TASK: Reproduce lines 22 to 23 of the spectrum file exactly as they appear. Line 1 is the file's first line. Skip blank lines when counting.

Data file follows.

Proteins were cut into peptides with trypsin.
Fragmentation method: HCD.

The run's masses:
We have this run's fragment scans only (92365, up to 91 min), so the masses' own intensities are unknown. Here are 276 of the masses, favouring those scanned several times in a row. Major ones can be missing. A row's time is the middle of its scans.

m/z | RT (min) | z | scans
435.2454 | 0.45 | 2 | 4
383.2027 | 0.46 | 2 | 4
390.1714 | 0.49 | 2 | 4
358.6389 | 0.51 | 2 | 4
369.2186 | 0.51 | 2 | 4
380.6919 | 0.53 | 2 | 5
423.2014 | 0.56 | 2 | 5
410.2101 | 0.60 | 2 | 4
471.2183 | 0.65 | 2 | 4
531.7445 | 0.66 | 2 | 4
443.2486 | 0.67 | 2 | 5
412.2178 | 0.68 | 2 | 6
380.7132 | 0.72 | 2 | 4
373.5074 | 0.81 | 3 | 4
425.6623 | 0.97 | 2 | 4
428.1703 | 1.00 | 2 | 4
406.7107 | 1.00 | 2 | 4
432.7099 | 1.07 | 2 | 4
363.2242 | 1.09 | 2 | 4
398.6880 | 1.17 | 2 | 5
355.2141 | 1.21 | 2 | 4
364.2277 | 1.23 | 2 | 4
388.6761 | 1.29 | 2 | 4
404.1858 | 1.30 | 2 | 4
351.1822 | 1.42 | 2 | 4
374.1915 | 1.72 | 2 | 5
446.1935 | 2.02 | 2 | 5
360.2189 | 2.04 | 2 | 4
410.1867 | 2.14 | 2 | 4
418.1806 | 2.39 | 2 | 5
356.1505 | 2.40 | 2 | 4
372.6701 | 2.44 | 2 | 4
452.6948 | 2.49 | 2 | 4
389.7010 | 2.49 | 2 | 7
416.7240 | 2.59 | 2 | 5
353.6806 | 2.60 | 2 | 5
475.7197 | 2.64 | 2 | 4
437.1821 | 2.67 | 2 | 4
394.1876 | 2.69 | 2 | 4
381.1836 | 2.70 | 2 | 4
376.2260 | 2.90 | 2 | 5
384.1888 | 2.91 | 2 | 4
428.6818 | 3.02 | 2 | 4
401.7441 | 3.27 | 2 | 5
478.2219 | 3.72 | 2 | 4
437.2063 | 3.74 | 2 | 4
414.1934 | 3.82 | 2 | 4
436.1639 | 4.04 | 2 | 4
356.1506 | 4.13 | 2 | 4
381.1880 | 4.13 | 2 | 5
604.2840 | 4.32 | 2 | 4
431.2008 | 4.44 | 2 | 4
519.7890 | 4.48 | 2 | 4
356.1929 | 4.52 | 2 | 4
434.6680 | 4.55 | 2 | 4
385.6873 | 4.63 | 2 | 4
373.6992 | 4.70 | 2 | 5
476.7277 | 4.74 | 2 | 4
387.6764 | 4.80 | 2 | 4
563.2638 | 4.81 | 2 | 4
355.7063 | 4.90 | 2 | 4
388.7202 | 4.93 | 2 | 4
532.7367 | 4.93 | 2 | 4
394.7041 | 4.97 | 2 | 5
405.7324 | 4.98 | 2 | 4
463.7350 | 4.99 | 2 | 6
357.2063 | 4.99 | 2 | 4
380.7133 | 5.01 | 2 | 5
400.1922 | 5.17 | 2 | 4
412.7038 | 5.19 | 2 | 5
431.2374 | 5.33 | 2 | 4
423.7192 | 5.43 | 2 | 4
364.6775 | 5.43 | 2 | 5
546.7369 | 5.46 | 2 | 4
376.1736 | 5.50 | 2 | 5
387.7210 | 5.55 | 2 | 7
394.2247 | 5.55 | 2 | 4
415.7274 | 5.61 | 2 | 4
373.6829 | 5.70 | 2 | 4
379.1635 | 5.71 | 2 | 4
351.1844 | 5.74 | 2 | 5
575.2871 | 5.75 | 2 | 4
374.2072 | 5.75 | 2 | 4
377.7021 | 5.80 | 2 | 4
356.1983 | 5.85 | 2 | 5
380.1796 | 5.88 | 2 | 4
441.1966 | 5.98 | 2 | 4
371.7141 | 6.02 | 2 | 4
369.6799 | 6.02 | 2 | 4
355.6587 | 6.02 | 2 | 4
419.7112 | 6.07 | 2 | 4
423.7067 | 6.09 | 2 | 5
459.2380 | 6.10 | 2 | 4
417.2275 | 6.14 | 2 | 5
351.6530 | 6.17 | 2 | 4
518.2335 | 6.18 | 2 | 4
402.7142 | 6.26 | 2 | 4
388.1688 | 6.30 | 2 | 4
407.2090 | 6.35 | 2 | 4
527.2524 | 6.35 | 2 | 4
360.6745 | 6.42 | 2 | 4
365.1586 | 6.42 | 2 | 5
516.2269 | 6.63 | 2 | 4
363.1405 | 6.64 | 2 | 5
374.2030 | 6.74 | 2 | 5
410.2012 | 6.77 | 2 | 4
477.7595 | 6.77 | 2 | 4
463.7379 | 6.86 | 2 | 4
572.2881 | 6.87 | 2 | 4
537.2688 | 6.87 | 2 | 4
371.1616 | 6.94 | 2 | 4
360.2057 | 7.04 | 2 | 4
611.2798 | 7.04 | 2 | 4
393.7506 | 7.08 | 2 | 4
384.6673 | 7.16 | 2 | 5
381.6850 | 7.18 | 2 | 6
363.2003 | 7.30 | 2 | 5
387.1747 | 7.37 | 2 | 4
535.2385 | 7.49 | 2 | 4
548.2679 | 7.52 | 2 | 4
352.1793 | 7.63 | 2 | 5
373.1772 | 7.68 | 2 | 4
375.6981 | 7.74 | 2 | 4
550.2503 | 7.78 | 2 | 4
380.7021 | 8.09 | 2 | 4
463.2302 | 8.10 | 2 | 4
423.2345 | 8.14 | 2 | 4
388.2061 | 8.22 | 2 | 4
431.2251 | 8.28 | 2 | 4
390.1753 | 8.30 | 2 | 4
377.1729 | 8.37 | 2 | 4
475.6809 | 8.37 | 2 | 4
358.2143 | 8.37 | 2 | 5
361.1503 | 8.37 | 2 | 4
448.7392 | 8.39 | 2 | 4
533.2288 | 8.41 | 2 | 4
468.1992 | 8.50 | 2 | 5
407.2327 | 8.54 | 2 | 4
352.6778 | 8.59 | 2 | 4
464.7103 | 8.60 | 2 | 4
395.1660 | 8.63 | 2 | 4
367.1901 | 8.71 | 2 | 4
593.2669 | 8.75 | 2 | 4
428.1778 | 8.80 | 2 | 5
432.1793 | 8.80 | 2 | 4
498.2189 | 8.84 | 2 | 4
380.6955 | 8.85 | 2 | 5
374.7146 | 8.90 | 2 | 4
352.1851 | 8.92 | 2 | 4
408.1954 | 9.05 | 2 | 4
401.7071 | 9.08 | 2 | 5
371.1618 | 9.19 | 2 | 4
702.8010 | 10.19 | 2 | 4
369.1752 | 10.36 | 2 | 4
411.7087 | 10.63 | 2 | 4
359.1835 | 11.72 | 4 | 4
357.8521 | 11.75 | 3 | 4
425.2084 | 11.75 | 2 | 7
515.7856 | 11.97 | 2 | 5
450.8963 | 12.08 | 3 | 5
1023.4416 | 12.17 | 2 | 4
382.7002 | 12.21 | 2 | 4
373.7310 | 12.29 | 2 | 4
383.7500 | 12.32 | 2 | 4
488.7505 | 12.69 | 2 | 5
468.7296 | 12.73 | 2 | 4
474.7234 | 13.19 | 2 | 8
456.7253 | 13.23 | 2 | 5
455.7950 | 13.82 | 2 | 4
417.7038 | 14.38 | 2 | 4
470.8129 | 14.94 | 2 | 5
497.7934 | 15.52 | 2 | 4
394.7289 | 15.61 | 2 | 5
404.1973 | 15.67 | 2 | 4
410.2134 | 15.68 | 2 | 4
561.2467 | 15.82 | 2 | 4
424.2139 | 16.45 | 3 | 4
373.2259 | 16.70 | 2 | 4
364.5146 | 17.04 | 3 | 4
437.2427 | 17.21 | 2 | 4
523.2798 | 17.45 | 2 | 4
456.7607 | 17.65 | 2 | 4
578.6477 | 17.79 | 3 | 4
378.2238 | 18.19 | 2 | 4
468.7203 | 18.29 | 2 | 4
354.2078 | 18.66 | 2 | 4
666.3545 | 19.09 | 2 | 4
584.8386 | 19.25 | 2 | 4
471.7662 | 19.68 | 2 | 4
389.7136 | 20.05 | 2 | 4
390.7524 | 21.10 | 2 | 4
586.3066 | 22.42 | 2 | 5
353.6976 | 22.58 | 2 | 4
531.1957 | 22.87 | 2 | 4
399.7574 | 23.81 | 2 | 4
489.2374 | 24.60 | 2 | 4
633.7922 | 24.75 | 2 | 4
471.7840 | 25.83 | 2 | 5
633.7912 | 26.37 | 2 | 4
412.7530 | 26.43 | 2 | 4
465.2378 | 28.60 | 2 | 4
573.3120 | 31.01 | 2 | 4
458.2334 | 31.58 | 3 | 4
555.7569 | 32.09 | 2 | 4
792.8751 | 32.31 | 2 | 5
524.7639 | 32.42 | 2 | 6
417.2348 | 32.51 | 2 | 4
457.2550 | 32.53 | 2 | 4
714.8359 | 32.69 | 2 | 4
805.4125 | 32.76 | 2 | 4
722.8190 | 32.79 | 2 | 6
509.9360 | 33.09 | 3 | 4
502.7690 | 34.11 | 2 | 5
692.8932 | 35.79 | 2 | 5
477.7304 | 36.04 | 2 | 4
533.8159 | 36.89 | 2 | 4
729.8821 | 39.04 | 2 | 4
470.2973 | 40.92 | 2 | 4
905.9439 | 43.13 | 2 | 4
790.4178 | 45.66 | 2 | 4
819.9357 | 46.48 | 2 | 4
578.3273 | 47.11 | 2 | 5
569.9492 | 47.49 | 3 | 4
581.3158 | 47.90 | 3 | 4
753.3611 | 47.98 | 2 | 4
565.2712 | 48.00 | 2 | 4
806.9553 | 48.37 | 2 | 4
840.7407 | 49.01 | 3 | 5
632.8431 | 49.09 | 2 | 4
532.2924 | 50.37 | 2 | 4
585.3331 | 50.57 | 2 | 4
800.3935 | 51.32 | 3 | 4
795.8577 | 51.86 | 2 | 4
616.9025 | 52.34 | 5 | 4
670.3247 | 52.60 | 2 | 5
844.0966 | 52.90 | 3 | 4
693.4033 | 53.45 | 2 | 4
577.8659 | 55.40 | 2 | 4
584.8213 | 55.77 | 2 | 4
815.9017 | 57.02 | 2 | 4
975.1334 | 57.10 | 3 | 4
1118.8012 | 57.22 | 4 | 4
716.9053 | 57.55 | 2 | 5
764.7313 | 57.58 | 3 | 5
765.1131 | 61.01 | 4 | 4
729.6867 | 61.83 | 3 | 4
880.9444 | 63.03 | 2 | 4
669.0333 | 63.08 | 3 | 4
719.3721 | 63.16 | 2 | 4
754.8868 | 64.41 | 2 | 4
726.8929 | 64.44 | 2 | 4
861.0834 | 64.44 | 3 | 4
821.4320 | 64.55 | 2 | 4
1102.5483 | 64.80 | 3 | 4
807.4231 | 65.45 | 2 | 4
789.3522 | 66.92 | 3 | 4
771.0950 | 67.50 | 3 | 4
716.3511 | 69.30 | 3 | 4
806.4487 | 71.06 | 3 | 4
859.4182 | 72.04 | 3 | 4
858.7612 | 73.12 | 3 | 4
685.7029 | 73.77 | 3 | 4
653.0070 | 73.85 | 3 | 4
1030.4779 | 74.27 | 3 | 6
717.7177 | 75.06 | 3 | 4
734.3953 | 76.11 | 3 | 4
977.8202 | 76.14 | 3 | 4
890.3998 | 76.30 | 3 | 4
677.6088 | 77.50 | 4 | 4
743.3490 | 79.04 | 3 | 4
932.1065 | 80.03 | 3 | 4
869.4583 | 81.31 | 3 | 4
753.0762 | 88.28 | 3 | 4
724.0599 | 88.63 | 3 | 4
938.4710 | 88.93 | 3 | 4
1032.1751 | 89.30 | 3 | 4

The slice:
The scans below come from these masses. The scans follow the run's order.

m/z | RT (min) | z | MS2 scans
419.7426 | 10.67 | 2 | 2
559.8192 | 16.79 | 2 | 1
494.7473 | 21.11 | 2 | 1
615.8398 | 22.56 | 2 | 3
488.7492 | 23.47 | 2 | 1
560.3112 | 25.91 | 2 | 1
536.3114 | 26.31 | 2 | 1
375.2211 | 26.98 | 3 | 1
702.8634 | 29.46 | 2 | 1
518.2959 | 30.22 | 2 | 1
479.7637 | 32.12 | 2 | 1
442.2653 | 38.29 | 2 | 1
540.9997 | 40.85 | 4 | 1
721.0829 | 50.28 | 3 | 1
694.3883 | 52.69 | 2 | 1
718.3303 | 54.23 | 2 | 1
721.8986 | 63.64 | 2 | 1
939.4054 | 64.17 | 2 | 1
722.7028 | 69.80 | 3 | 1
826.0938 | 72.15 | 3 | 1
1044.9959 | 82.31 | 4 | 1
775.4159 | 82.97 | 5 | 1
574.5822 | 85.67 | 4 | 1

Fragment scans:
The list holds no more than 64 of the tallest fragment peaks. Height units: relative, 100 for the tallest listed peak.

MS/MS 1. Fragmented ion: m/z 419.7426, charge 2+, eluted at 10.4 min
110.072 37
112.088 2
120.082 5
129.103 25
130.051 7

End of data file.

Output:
406.7107 | 1.00 | 2 | 4
432.7099 | 1.07 | 2 | 4